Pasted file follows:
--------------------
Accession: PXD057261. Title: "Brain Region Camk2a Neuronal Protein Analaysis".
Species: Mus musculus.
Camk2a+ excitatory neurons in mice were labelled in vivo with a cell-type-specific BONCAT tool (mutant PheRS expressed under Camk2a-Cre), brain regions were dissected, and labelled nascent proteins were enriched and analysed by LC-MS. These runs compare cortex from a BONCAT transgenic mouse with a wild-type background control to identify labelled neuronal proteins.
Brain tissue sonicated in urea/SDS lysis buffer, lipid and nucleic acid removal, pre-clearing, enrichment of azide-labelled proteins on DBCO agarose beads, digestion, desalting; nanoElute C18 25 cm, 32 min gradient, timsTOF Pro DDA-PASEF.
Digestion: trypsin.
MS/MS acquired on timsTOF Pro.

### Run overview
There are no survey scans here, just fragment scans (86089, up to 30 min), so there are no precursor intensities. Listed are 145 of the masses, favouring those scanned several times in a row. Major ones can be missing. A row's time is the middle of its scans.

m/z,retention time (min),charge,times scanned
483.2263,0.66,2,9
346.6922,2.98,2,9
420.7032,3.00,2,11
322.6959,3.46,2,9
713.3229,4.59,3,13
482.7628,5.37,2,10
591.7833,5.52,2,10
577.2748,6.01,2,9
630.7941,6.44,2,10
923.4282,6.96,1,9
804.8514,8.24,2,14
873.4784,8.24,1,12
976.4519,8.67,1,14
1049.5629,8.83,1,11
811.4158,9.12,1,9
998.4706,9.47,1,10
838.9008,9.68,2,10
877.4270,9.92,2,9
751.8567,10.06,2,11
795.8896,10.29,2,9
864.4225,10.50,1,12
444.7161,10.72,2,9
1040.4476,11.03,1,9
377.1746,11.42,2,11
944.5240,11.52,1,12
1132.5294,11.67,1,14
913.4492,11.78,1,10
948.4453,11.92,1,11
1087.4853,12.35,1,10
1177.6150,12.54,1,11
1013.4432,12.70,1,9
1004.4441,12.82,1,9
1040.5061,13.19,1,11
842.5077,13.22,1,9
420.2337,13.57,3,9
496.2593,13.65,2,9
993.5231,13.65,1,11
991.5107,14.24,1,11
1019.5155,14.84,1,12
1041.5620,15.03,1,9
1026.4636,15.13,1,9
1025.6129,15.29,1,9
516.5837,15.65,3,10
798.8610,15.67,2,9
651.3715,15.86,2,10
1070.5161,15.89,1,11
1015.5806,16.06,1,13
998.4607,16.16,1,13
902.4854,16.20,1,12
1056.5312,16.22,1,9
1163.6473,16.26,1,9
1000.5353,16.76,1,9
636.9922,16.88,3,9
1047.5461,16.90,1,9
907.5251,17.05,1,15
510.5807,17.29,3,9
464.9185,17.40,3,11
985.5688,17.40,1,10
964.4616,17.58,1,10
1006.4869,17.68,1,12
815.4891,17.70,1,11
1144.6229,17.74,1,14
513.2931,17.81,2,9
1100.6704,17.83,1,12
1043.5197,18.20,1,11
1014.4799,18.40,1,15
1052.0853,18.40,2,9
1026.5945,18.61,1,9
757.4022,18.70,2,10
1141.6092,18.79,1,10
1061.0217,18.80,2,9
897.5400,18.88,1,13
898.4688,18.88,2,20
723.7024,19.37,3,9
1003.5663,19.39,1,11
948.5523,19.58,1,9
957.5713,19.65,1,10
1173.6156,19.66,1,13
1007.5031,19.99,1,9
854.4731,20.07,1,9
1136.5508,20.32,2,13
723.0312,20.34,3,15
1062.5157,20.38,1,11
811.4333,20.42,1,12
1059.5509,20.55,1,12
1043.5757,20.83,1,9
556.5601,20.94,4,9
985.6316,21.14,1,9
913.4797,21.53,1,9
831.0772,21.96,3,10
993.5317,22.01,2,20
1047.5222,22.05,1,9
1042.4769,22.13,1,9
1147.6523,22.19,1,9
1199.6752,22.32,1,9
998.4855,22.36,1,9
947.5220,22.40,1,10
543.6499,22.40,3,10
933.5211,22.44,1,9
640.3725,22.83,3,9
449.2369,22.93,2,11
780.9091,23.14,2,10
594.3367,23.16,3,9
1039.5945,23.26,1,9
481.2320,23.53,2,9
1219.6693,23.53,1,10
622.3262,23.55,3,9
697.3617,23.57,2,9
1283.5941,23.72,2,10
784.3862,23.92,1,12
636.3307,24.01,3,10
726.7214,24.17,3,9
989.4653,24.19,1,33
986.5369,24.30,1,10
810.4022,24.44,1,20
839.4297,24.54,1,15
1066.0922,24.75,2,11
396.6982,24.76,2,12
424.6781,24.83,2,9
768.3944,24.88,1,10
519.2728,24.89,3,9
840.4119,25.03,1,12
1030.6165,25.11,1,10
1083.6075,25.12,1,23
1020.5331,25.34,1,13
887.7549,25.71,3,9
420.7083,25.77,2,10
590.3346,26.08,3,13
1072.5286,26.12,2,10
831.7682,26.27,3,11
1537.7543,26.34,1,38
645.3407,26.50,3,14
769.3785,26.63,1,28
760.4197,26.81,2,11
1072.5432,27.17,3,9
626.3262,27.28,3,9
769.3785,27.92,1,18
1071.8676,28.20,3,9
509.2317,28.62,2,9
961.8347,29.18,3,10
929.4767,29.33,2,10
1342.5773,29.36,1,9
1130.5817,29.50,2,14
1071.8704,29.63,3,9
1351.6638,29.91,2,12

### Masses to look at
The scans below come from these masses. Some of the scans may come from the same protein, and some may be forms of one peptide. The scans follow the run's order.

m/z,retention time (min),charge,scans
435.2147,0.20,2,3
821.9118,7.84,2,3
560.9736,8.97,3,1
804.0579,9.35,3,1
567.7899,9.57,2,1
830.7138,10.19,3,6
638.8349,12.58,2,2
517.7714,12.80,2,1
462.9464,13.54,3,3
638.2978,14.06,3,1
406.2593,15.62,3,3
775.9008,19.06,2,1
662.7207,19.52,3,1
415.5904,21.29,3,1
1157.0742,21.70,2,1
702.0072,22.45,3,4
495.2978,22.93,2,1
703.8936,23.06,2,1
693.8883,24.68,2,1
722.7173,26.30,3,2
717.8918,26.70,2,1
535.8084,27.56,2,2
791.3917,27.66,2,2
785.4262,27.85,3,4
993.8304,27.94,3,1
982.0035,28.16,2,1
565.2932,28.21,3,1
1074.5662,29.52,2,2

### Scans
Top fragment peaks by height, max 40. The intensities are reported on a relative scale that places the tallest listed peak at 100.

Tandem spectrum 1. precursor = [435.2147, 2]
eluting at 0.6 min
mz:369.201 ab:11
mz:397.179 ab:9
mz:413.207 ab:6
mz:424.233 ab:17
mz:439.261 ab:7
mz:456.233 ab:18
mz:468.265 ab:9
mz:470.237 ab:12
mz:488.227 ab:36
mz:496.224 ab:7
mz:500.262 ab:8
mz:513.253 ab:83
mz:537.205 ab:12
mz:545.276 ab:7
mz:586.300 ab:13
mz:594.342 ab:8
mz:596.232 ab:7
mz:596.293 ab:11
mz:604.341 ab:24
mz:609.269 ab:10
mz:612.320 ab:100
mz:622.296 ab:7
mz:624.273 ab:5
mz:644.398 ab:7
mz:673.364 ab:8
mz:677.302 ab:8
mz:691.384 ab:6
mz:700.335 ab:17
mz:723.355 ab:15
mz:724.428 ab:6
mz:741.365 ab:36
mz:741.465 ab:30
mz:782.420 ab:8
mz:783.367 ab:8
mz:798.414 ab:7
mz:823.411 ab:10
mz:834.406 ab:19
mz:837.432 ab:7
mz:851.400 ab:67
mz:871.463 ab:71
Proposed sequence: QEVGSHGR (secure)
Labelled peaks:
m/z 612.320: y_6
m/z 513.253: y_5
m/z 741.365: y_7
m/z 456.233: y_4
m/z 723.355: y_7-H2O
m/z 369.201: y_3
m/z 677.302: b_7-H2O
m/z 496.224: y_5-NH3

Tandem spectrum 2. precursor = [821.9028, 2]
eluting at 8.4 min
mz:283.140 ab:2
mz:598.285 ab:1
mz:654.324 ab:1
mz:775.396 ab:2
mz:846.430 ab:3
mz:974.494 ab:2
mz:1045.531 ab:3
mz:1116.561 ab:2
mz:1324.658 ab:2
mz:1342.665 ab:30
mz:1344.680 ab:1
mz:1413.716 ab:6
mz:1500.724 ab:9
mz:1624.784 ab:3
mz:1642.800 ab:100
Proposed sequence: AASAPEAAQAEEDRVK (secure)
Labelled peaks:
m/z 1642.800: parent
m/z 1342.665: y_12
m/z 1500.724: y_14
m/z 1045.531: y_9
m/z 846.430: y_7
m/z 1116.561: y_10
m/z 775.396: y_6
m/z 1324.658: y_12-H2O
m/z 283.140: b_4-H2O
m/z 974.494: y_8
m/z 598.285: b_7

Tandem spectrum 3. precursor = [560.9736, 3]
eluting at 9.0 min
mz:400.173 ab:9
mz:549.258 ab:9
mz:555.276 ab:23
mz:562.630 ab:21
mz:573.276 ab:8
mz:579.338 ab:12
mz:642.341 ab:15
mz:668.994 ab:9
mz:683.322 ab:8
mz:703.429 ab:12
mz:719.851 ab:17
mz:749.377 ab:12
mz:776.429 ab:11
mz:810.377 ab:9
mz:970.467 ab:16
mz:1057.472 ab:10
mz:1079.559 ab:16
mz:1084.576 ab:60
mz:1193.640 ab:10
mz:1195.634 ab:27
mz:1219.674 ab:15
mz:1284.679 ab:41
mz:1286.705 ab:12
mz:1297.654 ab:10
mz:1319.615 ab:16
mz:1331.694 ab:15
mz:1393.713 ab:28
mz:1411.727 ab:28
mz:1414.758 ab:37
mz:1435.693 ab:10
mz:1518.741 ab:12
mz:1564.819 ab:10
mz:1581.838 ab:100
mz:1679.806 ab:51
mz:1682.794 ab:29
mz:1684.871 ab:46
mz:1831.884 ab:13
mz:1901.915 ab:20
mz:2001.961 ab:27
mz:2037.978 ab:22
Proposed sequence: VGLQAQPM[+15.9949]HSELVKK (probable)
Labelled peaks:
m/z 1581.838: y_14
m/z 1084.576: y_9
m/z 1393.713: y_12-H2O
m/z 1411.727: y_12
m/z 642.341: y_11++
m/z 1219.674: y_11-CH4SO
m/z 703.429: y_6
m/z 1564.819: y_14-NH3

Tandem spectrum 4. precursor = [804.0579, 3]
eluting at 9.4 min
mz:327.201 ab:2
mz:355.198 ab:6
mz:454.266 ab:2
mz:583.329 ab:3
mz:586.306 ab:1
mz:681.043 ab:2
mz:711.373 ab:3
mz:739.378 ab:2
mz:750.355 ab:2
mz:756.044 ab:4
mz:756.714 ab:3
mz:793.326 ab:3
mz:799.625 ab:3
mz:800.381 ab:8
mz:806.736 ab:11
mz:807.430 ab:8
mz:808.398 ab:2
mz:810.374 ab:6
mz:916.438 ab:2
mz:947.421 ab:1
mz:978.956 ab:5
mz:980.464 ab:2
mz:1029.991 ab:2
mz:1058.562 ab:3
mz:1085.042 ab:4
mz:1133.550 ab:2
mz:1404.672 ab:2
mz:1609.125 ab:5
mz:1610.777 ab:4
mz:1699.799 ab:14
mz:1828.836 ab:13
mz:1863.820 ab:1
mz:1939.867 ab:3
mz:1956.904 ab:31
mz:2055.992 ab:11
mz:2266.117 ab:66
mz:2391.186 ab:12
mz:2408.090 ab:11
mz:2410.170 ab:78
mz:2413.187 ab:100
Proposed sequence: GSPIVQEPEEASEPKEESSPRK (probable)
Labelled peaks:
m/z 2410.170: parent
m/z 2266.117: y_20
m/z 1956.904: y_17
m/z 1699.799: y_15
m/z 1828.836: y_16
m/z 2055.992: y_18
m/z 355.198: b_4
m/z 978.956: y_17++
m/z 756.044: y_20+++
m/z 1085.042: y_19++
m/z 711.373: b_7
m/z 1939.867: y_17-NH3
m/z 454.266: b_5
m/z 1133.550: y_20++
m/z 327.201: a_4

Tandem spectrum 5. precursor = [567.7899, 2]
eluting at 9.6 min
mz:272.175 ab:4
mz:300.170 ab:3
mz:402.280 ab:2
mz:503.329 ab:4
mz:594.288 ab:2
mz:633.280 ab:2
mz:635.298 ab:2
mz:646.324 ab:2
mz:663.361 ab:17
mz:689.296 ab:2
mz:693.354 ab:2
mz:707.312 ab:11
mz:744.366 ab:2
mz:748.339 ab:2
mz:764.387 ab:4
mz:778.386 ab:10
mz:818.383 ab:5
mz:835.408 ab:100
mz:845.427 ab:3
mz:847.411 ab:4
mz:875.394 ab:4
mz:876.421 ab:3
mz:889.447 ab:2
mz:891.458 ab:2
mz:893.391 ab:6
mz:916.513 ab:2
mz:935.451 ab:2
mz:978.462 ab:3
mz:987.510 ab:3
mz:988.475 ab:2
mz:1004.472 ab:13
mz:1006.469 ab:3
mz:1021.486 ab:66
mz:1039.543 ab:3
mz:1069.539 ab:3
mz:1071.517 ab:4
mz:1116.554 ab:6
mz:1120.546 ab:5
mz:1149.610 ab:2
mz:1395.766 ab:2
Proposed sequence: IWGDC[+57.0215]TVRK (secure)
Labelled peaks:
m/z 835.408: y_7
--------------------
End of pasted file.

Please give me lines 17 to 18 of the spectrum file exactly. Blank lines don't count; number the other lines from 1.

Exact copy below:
577.2748,6.01,2,9
630.7941,6.44,2,10